According to new preliminary survey findings, 43 percent of Black gay youth have thought about or attempted suicide as a result of issues related to being LGBT.
The National Strategy for Black Gay Youth in America, a collaborative effort of organizations around the country, launched the survey in mid January with the expectation that it will conclude late this year. But surveying organizations were so stunned by initial responses that they have released the first wave of findings.
Just over half of those surveyed said they had experienced or believed they would experience family disownment for coming out.
Eleven percent of respondents reported being HIV-positive while 7 percent said they did not know their status.
Twenty-two percent of young people said they experienced mental abuse as a result of being LGBT, while 26 percent reported anti-gay bullying. Eight percent said that being LGBT had resulted in them being homeless. Nine percent reported sexual abuse as a result of their sexual orientation, and ten percent reported physical abuse.
Frank Walker, director of Youth Pride Services in Chicago said that many of the results shocked him.
"Other people should see these numbers," he said. "It really does show what it is like to grow up Black and gay in the U.S."
Walker wants parents who have struggled to accept their LGBTQ children to see the report.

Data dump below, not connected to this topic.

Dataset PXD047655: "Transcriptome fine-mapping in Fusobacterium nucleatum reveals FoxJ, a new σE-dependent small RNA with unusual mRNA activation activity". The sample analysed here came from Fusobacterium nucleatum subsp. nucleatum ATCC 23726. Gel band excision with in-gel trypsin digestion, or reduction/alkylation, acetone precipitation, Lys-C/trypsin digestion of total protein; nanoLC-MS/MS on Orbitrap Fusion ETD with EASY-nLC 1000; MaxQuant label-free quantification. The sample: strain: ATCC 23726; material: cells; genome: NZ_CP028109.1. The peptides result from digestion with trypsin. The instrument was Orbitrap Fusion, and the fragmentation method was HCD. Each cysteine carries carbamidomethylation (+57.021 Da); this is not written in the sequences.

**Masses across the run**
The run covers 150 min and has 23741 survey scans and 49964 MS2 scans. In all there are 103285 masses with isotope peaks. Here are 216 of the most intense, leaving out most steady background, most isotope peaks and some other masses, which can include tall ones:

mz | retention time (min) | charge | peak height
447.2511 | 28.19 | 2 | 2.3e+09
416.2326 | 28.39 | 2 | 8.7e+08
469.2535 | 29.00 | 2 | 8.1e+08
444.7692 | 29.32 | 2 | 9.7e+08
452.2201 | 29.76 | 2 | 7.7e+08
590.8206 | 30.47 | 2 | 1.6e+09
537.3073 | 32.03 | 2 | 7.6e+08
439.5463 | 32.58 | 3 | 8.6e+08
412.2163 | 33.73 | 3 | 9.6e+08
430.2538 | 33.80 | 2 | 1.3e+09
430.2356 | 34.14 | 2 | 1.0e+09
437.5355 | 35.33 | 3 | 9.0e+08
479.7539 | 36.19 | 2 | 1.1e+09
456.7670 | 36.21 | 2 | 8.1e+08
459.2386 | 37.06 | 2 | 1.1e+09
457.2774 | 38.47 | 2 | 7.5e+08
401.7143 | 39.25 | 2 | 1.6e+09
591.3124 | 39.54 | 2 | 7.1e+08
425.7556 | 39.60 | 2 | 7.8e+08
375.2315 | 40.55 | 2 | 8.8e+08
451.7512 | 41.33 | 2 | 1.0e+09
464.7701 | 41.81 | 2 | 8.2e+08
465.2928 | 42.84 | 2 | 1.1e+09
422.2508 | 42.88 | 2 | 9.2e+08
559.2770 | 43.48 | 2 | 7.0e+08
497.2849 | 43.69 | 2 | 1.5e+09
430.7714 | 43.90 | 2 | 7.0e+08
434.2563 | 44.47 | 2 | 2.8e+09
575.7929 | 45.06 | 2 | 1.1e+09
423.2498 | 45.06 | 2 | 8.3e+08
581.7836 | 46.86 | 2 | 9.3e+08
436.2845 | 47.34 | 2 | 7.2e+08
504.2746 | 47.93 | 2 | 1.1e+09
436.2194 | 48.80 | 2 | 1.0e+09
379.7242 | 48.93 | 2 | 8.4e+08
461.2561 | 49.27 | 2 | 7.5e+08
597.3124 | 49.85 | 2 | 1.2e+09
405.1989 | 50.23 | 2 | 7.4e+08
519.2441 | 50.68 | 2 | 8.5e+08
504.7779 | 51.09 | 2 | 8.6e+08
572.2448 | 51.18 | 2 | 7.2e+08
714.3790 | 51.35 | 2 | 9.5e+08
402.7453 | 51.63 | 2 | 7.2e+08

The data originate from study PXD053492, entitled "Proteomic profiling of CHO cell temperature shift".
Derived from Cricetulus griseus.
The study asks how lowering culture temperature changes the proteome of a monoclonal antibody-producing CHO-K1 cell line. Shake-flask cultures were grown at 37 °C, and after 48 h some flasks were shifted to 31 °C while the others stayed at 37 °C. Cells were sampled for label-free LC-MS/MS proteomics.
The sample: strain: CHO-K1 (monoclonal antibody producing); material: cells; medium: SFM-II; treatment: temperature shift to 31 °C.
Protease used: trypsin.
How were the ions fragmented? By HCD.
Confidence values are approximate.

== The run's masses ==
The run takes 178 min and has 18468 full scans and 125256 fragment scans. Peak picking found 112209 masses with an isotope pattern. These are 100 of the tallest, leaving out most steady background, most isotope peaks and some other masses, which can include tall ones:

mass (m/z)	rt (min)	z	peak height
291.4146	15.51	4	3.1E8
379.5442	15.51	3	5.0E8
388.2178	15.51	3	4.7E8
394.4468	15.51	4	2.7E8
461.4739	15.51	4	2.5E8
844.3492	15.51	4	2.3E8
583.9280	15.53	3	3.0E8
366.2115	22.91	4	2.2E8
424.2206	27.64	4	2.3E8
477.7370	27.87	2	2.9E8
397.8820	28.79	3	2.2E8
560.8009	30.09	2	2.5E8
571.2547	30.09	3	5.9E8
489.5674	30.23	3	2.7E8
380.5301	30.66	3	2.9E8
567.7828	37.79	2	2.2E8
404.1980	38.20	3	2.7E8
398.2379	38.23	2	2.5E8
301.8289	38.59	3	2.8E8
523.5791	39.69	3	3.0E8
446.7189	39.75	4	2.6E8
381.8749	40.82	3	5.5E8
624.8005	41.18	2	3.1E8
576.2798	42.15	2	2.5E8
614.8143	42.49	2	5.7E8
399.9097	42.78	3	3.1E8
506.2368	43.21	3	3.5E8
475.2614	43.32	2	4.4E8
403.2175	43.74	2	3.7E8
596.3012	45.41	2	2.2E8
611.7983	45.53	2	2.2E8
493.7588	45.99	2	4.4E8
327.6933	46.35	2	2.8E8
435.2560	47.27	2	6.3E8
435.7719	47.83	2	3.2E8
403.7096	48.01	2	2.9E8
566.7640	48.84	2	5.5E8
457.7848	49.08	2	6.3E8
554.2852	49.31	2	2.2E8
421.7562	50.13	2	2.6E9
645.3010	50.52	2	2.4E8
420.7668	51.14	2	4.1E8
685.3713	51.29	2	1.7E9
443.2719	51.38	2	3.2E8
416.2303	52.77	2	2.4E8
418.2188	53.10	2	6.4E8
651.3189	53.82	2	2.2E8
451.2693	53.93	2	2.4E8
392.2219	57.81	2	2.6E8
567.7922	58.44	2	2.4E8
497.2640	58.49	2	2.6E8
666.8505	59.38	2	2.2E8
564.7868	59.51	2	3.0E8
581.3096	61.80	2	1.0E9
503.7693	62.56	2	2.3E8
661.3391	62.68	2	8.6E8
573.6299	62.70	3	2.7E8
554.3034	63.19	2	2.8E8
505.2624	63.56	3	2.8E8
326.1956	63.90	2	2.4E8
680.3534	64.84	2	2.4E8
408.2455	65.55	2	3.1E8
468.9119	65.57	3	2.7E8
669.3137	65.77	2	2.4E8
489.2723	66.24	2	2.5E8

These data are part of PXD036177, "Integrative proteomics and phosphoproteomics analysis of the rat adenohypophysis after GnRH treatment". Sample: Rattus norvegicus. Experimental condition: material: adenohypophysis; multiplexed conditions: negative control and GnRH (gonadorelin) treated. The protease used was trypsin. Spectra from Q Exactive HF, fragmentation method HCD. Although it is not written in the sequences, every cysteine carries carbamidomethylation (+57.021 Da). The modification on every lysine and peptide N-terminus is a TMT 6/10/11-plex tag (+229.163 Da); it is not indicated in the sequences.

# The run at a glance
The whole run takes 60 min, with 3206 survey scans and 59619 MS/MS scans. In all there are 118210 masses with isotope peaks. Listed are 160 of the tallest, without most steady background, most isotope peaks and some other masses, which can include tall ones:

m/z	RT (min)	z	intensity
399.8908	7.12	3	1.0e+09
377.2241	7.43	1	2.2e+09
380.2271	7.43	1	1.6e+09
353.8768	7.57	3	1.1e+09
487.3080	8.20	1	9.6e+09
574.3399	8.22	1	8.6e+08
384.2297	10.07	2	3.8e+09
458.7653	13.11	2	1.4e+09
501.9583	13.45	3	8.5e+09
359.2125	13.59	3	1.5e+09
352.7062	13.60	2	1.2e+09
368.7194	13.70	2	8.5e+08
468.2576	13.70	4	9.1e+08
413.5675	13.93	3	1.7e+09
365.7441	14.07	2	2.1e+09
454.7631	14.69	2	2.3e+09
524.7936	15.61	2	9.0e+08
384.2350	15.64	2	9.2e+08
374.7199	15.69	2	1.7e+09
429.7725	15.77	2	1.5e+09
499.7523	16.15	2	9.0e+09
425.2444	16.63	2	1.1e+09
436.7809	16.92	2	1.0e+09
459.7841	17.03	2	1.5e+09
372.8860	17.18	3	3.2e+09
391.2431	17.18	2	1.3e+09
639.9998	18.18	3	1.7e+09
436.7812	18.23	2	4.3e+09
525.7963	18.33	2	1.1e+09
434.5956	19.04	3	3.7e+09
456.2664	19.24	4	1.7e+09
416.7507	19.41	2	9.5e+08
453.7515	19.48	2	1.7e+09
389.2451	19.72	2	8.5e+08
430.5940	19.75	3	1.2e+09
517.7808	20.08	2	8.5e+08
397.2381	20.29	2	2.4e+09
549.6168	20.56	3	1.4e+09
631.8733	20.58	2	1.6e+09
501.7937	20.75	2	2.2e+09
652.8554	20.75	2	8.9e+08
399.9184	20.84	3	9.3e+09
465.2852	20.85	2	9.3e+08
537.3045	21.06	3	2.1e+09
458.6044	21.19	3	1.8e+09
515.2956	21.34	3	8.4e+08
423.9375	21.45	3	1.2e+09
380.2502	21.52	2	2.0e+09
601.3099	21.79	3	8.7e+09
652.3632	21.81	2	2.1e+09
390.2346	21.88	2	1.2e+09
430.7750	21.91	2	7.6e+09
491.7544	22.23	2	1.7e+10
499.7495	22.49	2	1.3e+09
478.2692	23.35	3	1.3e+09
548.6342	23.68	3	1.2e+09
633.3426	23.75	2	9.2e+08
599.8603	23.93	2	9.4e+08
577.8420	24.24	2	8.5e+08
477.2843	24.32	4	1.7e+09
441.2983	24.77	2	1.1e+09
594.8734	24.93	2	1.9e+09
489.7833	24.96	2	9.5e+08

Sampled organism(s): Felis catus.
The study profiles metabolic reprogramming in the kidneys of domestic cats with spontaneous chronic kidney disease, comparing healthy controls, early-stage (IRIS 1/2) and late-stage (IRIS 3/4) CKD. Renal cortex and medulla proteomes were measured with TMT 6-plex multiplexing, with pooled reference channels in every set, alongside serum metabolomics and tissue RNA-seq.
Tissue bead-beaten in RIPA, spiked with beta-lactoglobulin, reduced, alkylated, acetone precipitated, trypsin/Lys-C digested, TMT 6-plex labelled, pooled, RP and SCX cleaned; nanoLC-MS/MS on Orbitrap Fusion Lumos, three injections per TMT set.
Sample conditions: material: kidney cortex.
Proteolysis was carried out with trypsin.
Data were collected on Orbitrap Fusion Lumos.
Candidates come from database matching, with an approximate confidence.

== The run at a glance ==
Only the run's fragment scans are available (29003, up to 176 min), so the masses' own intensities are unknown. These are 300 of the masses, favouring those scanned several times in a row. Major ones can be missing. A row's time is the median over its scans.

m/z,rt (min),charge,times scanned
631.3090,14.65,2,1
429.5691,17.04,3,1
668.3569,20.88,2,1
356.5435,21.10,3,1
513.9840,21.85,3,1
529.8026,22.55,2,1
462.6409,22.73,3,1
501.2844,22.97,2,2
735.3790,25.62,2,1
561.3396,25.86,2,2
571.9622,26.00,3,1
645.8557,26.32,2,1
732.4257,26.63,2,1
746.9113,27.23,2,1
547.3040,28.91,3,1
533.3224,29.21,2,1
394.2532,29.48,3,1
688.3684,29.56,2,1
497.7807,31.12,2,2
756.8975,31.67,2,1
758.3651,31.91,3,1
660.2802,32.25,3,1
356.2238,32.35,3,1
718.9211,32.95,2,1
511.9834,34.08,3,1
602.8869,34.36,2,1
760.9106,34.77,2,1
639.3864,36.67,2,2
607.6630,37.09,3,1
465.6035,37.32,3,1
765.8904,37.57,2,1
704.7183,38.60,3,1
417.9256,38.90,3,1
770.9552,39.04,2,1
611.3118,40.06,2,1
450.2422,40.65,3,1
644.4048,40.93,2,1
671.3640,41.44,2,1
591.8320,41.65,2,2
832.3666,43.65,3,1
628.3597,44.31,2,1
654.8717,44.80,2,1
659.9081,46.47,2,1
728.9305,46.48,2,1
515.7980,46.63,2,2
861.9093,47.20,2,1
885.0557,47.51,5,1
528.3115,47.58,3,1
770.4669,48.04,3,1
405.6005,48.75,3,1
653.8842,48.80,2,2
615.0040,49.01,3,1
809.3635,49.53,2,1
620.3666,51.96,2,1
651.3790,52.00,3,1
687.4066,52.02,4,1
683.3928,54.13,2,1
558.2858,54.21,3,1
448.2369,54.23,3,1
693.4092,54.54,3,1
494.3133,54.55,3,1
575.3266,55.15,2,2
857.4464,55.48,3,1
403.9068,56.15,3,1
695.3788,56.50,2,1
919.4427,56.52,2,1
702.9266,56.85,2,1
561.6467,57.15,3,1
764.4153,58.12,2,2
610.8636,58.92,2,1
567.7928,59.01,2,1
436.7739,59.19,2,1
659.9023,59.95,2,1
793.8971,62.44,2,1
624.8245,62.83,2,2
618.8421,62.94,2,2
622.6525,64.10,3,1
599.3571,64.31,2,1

"If they could take a look at their own child and look at all the issues that this survey reveals and put their own child in their minds… I think it would allow some Black parents to look at it from a different angle," he said.
In addition to analyzing data from multiple choice questions, the report compiles a list of 22 items listed by youth themselves that they said would make life as a Black gay youth more bearable. At the top of that list was family acceptance, with 90 percent of young people listing that item.
Walker said that Illinois youth also prioritized family acceptance, but second on the list, he said was "race related issues." Nationally, youth prioritized race issues at number eight, suggesting that youth in Illinois might be struggling with racism more than their peers in other parts of the country.
Many Illinois youth also reported that they tended to avoid social service agencies because the organizations appeared to be competing with each other, Walker said. Instead, many youth noted that they received support through ball houses, large chosen LGBTQ families formed around ballroom culture.
The preliminary report analyzes data from 578 young Black LGBT respondents between the ages of 12-25. Organizations hope to get 2,500 responses by year's end.
According to Walker, it was youth who had the idea for the survey, largely a response to an epidemic of bullying reported about gay youth that focused on young white people alone.
The findings at the conclusion of the survey will be used to draft a "Bill of Rights" for Black gay youth and sent to service providers and other agencies.
Survey results are being released in three groups. The second will come out this summer, and the final analysis will be released at the end of the year.
Black gay youth under the age of 25 can take the survey at www.surveymonkey.com/s/GL5DQN2.